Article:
Quality assessment

We will evaluate the methodological quality and reporting quality of the included guidelines using the Appraisal of Guidelines for REsearch & Evaluation (AGREE) II tool [20,21,22] and Reporting Items for Practice Guidelines in Healthcare (RIGHT) statement, respectively. In order to achieve consistency of at least 80% in the quality assessments, the assessors will pre-assess a sample of eligible documents and discuss their assessment among review authors and assessors. After that, two independent reviewers (YXL and JL) will appraise the quality of included guidelines. Discrepancies will be discussed and resolved among the reviewers.

Data synthesis

With the information extracted from the included guidelines, we will summarize the recommendations made for traditional Chinese herbal formulae and Chinese patent medicine for COVID-19 patients. The recommendations of prescriptions for different stages and syndrome differentiations of COVID-19 will also be summarized. We will present the evidence in narrative format and tables with descriptive statistics (e.g., frequencies). The assessments from the use of the AGREE II and RIGHT tools will be presented in tables with reporting rate of each item and the overall reporting rate. These findings will be discussed in light of the strength and quality of these recommendations with reference to the results of AGREE II and RIGHT tools.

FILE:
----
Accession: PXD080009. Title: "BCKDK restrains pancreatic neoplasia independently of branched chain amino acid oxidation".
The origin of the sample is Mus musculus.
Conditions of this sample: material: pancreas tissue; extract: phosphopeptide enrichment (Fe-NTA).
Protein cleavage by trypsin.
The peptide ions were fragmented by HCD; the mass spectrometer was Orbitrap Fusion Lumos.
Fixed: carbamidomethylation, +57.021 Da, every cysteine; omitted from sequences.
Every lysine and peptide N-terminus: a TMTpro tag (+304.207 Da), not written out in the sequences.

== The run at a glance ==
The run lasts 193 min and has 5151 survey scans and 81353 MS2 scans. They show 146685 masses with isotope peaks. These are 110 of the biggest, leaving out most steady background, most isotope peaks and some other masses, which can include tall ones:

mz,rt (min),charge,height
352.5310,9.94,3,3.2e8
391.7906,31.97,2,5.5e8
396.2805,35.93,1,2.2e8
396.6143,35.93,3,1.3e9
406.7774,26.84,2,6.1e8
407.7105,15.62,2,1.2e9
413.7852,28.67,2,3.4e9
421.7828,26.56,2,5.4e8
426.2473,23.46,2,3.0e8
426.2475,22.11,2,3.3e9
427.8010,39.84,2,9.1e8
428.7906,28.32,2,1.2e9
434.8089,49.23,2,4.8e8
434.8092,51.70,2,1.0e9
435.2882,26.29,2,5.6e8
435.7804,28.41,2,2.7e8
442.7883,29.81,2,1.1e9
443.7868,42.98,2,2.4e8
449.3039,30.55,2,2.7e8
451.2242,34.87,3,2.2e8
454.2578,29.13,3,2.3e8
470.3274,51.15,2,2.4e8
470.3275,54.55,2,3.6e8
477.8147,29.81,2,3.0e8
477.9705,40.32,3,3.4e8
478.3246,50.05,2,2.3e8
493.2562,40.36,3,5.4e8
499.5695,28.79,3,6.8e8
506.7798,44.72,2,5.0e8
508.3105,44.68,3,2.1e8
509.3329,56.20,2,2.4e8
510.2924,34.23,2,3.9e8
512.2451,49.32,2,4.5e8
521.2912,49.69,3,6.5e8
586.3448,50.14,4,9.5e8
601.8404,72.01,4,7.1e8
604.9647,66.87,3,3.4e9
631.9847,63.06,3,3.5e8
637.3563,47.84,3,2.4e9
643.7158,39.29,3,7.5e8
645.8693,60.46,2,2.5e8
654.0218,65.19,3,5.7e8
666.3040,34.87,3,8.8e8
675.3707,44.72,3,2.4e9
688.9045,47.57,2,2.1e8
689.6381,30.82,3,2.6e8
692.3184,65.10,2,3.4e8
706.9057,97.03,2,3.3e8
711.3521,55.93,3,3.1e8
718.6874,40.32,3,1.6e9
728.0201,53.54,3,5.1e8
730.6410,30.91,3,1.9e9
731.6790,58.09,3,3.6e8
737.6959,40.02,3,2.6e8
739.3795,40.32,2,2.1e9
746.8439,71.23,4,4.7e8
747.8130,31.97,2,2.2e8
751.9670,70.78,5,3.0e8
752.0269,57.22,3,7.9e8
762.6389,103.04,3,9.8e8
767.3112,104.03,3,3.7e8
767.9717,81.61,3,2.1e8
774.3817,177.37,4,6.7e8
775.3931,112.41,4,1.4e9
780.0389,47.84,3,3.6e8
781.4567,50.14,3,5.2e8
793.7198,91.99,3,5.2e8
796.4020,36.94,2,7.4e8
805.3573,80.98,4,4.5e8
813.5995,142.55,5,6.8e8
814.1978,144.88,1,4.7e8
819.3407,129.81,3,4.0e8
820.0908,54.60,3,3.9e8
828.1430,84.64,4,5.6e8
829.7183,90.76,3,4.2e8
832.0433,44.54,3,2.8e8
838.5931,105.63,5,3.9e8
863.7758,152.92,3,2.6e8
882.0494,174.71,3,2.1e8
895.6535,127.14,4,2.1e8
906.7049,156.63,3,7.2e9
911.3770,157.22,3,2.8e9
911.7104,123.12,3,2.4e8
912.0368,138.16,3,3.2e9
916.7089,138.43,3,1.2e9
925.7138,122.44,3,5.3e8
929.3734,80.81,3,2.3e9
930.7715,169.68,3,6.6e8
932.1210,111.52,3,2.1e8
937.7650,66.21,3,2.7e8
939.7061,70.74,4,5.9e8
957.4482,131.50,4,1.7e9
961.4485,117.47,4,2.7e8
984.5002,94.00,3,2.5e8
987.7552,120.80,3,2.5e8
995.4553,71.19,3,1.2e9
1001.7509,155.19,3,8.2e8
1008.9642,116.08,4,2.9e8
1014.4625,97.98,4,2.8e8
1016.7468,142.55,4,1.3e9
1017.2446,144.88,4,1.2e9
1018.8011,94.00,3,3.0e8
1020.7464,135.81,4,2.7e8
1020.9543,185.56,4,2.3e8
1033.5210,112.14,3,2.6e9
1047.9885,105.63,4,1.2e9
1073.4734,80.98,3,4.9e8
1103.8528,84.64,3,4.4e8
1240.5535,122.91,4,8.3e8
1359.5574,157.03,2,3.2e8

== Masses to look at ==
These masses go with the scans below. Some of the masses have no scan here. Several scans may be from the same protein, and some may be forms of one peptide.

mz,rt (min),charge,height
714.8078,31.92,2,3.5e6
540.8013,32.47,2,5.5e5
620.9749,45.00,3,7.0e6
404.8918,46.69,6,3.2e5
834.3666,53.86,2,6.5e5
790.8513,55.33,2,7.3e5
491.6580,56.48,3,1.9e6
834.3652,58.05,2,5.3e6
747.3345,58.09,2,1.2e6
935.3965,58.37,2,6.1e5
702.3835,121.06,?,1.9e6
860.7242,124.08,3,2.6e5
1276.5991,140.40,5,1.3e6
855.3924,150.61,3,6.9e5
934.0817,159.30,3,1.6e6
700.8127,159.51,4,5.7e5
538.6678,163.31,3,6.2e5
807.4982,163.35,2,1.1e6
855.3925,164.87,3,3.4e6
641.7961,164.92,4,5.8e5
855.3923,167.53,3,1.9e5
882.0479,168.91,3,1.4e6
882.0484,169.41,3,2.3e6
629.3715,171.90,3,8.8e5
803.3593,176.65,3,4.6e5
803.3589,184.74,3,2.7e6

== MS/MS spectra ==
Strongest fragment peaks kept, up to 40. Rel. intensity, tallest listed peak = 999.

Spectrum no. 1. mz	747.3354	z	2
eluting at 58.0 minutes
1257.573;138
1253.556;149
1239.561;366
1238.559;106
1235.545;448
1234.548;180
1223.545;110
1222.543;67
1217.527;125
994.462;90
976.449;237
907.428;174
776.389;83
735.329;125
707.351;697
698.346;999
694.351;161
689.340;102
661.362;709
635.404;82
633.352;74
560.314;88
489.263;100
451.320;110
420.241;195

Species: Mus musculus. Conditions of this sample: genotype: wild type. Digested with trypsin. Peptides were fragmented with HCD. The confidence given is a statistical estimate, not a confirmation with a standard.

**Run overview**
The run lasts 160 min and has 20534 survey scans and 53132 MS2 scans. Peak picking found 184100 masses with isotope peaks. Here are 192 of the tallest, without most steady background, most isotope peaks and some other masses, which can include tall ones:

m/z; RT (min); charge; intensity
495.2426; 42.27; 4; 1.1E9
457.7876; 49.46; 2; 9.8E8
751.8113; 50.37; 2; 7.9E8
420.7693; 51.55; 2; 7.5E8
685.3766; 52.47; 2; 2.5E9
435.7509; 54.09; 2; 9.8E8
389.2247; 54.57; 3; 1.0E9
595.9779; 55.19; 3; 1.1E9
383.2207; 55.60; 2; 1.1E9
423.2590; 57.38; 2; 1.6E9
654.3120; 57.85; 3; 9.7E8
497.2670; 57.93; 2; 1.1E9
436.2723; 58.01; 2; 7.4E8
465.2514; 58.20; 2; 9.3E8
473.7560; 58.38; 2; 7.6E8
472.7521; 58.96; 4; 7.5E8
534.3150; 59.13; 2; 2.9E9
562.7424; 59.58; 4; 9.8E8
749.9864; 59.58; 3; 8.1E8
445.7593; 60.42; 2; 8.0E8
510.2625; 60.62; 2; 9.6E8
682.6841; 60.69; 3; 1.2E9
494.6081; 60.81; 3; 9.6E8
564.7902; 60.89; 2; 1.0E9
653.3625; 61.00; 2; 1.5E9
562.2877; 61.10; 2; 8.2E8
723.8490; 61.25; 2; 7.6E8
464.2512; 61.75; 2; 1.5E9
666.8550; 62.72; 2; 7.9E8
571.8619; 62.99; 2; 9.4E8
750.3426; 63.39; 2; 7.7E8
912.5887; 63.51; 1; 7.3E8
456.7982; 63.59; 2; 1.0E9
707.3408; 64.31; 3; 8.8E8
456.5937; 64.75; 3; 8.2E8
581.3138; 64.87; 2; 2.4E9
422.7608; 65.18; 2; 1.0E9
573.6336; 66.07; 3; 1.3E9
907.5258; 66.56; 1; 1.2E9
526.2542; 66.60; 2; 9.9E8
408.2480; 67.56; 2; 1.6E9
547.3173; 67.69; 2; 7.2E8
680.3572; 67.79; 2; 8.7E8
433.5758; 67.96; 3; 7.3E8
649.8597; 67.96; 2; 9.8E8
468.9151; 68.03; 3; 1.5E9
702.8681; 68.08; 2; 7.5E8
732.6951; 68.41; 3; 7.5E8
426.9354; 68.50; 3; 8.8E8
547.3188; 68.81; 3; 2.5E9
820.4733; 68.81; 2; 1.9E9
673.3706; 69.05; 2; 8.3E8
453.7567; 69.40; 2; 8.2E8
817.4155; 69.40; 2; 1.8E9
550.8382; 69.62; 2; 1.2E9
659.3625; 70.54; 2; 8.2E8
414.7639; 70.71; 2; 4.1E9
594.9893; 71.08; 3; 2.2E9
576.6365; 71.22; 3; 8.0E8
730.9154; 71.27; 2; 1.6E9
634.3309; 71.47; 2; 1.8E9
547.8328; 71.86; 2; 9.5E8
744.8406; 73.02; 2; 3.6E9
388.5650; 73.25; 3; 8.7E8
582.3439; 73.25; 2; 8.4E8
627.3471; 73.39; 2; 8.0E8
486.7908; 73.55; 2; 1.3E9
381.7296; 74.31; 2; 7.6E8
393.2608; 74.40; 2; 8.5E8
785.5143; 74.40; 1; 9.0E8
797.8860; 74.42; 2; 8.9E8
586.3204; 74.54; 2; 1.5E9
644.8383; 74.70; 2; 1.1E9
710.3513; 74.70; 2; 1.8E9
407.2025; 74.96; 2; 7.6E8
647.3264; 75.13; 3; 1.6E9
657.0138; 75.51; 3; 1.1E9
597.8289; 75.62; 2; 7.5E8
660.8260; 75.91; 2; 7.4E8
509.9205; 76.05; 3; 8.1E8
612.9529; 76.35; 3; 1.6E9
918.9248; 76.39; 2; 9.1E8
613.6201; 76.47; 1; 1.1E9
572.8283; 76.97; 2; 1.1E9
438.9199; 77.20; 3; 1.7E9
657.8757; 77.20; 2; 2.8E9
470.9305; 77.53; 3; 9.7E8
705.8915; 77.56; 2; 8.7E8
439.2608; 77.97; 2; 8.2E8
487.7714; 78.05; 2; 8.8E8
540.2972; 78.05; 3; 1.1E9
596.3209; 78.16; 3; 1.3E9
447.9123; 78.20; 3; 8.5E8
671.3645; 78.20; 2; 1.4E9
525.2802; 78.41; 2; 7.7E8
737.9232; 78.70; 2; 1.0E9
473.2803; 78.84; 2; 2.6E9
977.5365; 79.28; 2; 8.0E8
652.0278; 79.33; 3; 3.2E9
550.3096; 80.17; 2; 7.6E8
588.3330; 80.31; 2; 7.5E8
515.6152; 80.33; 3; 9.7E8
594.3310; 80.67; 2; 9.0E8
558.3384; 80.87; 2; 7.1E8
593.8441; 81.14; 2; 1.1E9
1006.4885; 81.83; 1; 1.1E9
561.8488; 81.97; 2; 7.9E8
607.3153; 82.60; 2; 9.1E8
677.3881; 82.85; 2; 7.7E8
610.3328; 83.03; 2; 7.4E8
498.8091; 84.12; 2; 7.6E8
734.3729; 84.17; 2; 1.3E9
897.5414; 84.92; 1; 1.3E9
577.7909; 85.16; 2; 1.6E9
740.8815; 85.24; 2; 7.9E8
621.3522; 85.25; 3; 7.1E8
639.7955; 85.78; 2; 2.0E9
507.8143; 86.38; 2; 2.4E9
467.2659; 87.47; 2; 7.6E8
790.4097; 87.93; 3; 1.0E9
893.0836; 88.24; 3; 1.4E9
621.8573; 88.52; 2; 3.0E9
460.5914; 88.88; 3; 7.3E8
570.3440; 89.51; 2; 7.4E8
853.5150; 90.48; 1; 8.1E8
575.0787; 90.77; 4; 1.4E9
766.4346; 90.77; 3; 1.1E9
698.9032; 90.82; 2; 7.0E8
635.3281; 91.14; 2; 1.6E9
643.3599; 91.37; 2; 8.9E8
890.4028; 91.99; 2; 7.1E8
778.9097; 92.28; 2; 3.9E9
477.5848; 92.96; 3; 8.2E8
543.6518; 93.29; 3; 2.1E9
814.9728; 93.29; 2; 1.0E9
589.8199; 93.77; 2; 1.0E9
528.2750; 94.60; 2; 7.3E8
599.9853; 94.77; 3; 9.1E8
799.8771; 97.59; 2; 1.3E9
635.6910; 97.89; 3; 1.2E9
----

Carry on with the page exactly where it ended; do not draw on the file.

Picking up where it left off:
Discussion

This systematic review will comprehensively congregate information from and appraise the quality of guideline recommendations for traditional Chinese herbal medicine for COVID-19 patients. Other reviews have either examined the application of traditional Chinese herbal medicine for COVID-19 patients or investigated current management for COVID-19 patients. Examples of other studies include Ho and colleagues’ work on the case definition, clinical classifications, and relevant treatments of COVID-19 patients, in accordance to recommendations of the 7th edition of the National COVID-19 Diagnostic and Treatment Guideline of China [23]. In addition, Du and Luo have summarized the theoretical foundation and potential effect of Chinese herbs on COVID-19 patients [24, 25] and Yang and colleagues outlined clinical data for SARS-CoV and compared the evidence of current applications of traditional Chinese herbs in the treatment of COVID-19 patients [26].